The project is fully consistent with the principles of COP guidance. Since Paramo is a border crossing ecosystem, with important biodiversity, hydrological, economical and cultural values, it forms an ecosystem par excellence to apply CBD’s ecosystem approach. The project also addresses issues of agrobiodiversity and mountain biodiversity which were endorsed as a GEF priority by the III Conference of the Parties in Buenos Aires (1996) and the VII Conference of the Parties in Kuala Lumpur (2004).
The project is fully in line with the “GEF Approach for Investments in the Conservation and Sustainable Use of the Biodiversity in the Paramo” (July 2002). In considering key strategic directions for the Paramo, the strategy stated that GEF would support projects that are complementary to national development programs and strategies that address the root causes of biodiversity loss in the Paramo. The projects themselves should, when nested within the development strategies, provide models for conservation and sustainable use of biodiversity in the Paramo. Identified projects would focus on well-defined targeted areas of the Paramo, the conditions of which lend themselves to replication throughout the high altitude grasslands in the region. Interventions could occur at the national, regional, or trans-frontier level as circumstances demand and the project designs support.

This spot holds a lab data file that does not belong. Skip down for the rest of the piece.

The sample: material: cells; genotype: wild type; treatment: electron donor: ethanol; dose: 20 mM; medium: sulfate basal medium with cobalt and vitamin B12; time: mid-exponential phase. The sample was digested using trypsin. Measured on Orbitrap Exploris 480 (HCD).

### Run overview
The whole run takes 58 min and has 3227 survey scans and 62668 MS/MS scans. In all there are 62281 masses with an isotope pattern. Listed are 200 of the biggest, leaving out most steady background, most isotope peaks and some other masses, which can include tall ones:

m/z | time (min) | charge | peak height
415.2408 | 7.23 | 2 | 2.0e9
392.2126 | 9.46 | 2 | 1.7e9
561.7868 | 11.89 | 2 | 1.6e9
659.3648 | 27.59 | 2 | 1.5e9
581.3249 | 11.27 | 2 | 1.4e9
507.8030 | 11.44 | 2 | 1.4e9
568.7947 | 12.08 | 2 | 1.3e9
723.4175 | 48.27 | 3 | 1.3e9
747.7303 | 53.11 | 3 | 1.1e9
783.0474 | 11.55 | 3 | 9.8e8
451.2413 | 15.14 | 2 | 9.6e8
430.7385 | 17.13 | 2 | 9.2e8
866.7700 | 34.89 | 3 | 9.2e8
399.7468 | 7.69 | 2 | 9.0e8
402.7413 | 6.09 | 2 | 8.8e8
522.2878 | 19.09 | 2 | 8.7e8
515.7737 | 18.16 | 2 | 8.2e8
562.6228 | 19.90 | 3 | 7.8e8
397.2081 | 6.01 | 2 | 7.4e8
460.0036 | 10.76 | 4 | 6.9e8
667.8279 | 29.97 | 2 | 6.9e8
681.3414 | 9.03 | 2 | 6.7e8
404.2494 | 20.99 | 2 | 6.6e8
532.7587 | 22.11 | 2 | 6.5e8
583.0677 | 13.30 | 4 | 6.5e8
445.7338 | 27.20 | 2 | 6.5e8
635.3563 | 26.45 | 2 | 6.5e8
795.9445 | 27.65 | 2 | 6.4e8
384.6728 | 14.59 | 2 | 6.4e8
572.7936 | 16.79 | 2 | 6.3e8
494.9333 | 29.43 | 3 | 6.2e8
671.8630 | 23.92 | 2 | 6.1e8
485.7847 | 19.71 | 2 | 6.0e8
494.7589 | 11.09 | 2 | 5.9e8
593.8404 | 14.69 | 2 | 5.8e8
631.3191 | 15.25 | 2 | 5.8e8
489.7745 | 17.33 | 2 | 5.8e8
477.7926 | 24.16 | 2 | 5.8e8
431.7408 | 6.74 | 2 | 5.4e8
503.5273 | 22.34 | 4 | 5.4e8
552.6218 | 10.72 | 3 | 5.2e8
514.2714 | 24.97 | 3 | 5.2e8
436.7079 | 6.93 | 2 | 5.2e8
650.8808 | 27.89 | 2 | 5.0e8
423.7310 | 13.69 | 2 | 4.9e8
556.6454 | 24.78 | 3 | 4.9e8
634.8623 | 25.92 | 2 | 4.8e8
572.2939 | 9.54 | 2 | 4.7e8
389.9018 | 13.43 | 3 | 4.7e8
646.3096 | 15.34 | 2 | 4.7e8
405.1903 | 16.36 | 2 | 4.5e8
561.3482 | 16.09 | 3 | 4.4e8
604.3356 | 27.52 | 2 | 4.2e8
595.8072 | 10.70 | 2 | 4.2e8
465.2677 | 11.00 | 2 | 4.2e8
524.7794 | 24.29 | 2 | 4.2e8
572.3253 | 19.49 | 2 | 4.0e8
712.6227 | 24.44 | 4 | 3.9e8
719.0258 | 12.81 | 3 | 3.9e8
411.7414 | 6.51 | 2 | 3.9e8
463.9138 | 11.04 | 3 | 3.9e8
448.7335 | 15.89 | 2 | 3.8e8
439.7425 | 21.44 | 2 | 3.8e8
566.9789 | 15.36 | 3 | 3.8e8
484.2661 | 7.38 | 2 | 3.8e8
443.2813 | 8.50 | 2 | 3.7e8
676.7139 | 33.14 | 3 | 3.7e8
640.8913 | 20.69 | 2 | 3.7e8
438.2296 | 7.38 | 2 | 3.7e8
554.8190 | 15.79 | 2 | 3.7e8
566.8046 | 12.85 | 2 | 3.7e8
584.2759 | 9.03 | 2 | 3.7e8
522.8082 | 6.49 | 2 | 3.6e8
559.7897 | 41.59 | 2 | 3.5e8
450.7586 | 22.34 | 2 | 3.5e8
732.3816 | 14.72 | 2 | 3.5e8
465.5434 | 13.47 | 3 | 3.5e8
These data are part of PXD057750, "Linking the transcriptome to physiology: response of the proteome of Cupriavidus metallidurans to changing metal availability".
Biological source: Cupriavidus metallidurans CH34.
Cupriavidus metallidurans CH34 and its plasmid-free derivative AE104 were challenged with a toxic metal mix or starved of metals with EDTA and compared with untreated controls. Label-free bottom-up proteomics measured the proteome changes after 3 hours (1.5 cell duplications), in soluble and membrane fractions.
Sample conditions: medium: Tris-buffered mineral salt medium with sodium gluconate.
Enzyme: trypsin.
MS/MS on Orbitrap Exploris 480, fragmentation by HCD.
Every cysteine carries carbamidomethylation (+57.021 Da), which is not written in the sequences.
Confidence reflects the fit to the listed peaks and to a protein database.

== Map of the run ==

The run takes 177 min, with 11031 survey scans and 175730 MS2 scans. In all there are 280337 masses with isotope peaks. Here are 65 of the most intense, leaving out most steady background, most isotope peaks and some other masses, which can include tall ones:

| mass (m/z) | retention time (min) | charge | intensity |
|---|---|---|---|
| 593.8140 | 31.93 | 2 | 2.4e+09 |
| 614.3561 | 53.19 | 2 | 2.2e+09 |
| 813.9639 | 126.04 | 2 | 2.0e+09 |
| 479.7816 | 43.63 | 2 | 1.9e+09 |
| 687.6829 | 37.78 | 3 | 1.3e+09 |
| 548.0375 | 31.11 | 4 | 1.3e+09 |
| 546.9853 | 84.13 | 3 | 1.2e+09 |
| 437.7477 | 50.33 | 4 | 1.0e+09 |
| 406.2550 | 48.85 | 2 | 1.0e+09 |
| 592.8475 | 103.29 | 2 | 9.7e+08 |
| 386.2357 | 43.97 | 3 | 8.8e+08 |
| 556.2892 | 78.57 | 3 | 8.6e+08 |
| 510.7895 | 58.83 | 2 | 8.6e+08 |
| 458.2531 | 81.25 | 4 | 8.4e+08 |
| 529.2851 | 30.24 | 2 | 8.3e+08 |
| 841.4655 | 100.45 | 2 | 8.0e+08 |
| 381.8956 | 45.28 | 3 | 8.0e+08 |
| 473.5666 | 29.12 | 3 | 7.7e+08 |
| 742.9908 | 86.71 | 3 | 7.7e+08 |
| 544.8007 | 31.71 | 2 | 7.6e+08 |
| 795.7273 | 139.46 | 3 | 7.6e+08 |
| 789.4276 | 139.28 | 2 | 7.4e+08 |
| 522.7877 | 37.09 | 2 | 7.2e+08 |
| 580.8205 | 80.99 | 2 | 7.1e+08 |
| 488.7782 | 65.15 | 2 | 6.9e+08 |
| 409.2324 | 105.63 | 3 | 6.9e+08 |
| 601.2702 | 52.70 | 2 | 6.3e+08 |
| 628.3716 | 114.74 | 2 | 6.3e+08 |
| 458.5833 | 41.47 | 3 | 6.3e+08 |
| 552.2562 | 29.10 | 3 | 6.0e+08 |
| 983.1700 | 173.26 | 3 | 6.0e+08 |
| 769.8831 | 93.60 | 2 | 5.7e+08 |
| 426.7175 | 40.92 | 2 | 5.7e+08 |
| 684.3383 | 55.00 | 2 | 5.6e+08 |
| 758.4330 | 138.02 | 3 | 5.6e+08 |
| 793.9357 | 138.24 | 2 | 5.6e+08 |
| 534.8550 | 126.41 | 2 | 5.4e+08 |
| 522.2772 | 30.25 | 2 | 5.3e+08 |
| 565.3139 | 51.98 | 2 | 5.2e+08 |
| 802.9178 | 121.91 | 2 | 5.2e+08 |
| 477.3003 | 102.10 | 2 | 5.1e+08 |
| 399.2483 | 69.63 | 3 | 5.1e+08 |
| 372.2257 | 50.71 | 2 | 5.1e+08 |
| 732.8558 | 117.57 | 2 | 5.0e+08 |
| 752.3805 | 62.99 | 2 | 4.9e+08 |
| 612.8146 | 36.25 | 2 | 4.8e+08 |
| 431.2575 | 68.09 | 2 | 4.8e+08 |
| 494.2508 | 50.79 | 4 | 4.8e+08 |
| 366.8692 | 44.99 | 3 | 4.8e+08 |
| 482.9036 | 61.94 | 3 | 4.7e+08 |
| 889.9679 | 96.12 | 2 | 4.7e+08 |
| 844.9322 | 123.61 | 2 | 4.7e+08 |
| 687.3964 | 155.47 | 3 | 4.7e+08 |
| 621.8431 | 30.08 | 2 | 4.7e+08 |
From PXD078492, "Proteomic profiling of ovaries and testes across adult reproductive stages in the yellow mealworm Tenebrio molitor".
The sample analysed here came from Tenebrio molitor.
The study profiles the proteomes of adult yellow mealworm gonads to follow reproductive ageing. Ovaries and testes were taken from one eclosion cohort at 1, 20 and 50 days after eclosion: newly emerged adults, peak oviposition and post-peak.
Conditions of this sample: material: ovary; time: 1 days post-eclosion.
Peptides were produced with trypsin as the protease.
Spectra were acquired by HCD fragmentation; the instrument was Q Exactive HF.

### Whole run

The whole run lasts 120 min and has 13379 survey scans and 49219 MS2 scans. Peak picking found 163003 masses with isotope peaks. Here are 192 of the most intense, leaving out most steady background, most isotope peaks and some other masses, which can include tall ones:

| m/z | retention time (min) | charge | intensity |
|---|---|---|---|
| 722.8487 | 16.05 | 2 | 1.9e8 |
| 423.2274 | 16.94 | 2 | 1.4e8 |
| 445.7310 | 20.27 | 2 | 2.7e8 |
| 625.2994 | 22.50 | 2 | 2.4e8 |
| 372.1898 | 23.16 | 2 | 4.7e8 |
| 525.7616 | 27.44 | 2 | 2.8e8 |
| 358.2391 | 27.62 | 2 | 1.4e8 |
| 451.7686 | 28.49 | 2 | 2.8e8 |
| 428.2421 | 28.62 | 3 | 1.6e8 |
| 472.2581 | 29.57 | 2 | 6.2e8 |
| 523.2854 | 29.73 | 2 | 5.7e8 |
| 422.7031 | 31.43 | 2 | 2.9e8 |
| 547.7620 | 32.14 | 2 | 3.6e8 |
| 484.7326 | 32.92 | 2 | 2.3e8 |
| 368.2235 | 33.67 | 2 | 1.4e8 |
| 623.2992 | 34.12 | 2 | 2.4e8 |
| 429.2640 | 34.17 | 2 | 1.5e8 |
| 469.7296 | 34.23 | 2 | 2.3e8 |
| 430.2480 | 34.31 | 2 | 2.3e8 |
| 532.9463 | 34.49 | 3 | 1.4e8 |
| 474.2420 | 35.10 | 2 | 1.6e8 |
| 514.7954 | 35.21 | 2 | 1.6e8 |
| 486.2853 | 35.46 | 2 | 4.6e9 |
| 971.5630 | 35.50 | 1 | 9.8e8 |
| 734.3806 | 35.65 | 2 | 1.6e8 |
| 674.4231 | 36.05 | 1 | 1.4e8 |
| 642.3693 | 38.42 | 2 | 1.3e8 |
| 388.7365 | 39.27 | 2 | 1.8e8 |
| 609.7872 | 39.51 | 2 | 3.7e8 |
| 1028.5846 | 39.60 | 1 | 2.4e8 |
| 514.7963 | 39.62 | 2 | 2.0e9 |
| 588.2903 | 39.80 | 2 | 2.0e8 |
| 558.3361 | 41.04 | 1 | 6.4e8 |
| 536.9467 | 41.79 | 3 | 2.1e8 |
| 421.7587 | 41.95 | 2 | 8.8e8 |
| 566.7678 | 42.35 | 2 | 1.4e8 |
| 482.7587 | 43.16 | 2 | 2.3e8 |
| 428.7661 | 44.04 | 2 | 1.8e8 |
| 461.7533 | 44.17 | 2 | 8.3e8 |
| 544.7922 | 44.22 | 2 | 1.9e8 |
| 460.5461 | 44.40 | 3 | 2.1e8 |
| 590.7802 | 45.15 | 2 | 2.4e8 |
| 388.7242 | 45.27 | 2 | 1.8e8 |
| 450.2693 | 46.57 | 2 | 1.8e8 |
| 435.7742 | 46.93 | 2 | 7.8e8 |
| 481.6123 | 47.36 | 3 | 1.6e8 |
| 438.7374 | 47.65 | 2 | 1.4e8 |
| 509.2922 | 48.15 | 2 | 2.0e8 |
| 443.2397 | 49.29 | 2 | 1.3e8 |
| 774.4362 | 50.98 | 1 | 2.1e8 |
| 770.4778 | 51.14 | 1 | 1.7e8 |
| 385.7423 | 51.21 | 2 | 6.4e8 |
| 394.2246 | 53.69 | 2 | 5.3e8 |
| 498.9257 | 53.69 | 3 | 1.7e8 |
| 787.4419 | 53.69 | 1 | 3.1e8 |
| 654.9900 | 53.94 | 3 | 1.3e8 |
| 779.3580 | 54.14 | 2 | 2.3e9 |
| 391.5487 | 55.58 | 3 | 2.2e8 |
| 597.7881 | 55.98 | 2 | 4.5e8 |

In order to give cohesiveness and a higher profile to Paramo conservation strategies, it was agreed to highlight not only the biodiversity importance of the Paramo, but also one of the key environmental services provided by the Paramo: water. Given the importance of water to many stakeholders, this approach is one that was identified as a vehicle to mobilize governments (national, local) and private sector (flower industry, mining) support as well as a way to institutionalize Paramo planning conservation and sustainable use strategies as a national priority. Particular emphasis was given to (i) strengthen the national enabling environment; (ii) in-situ conservation; and (iii) demonstration activities dealing with sustainable use of natural resources. The FSP components and activities fully reflect the contents of the strategy and follow its objectives.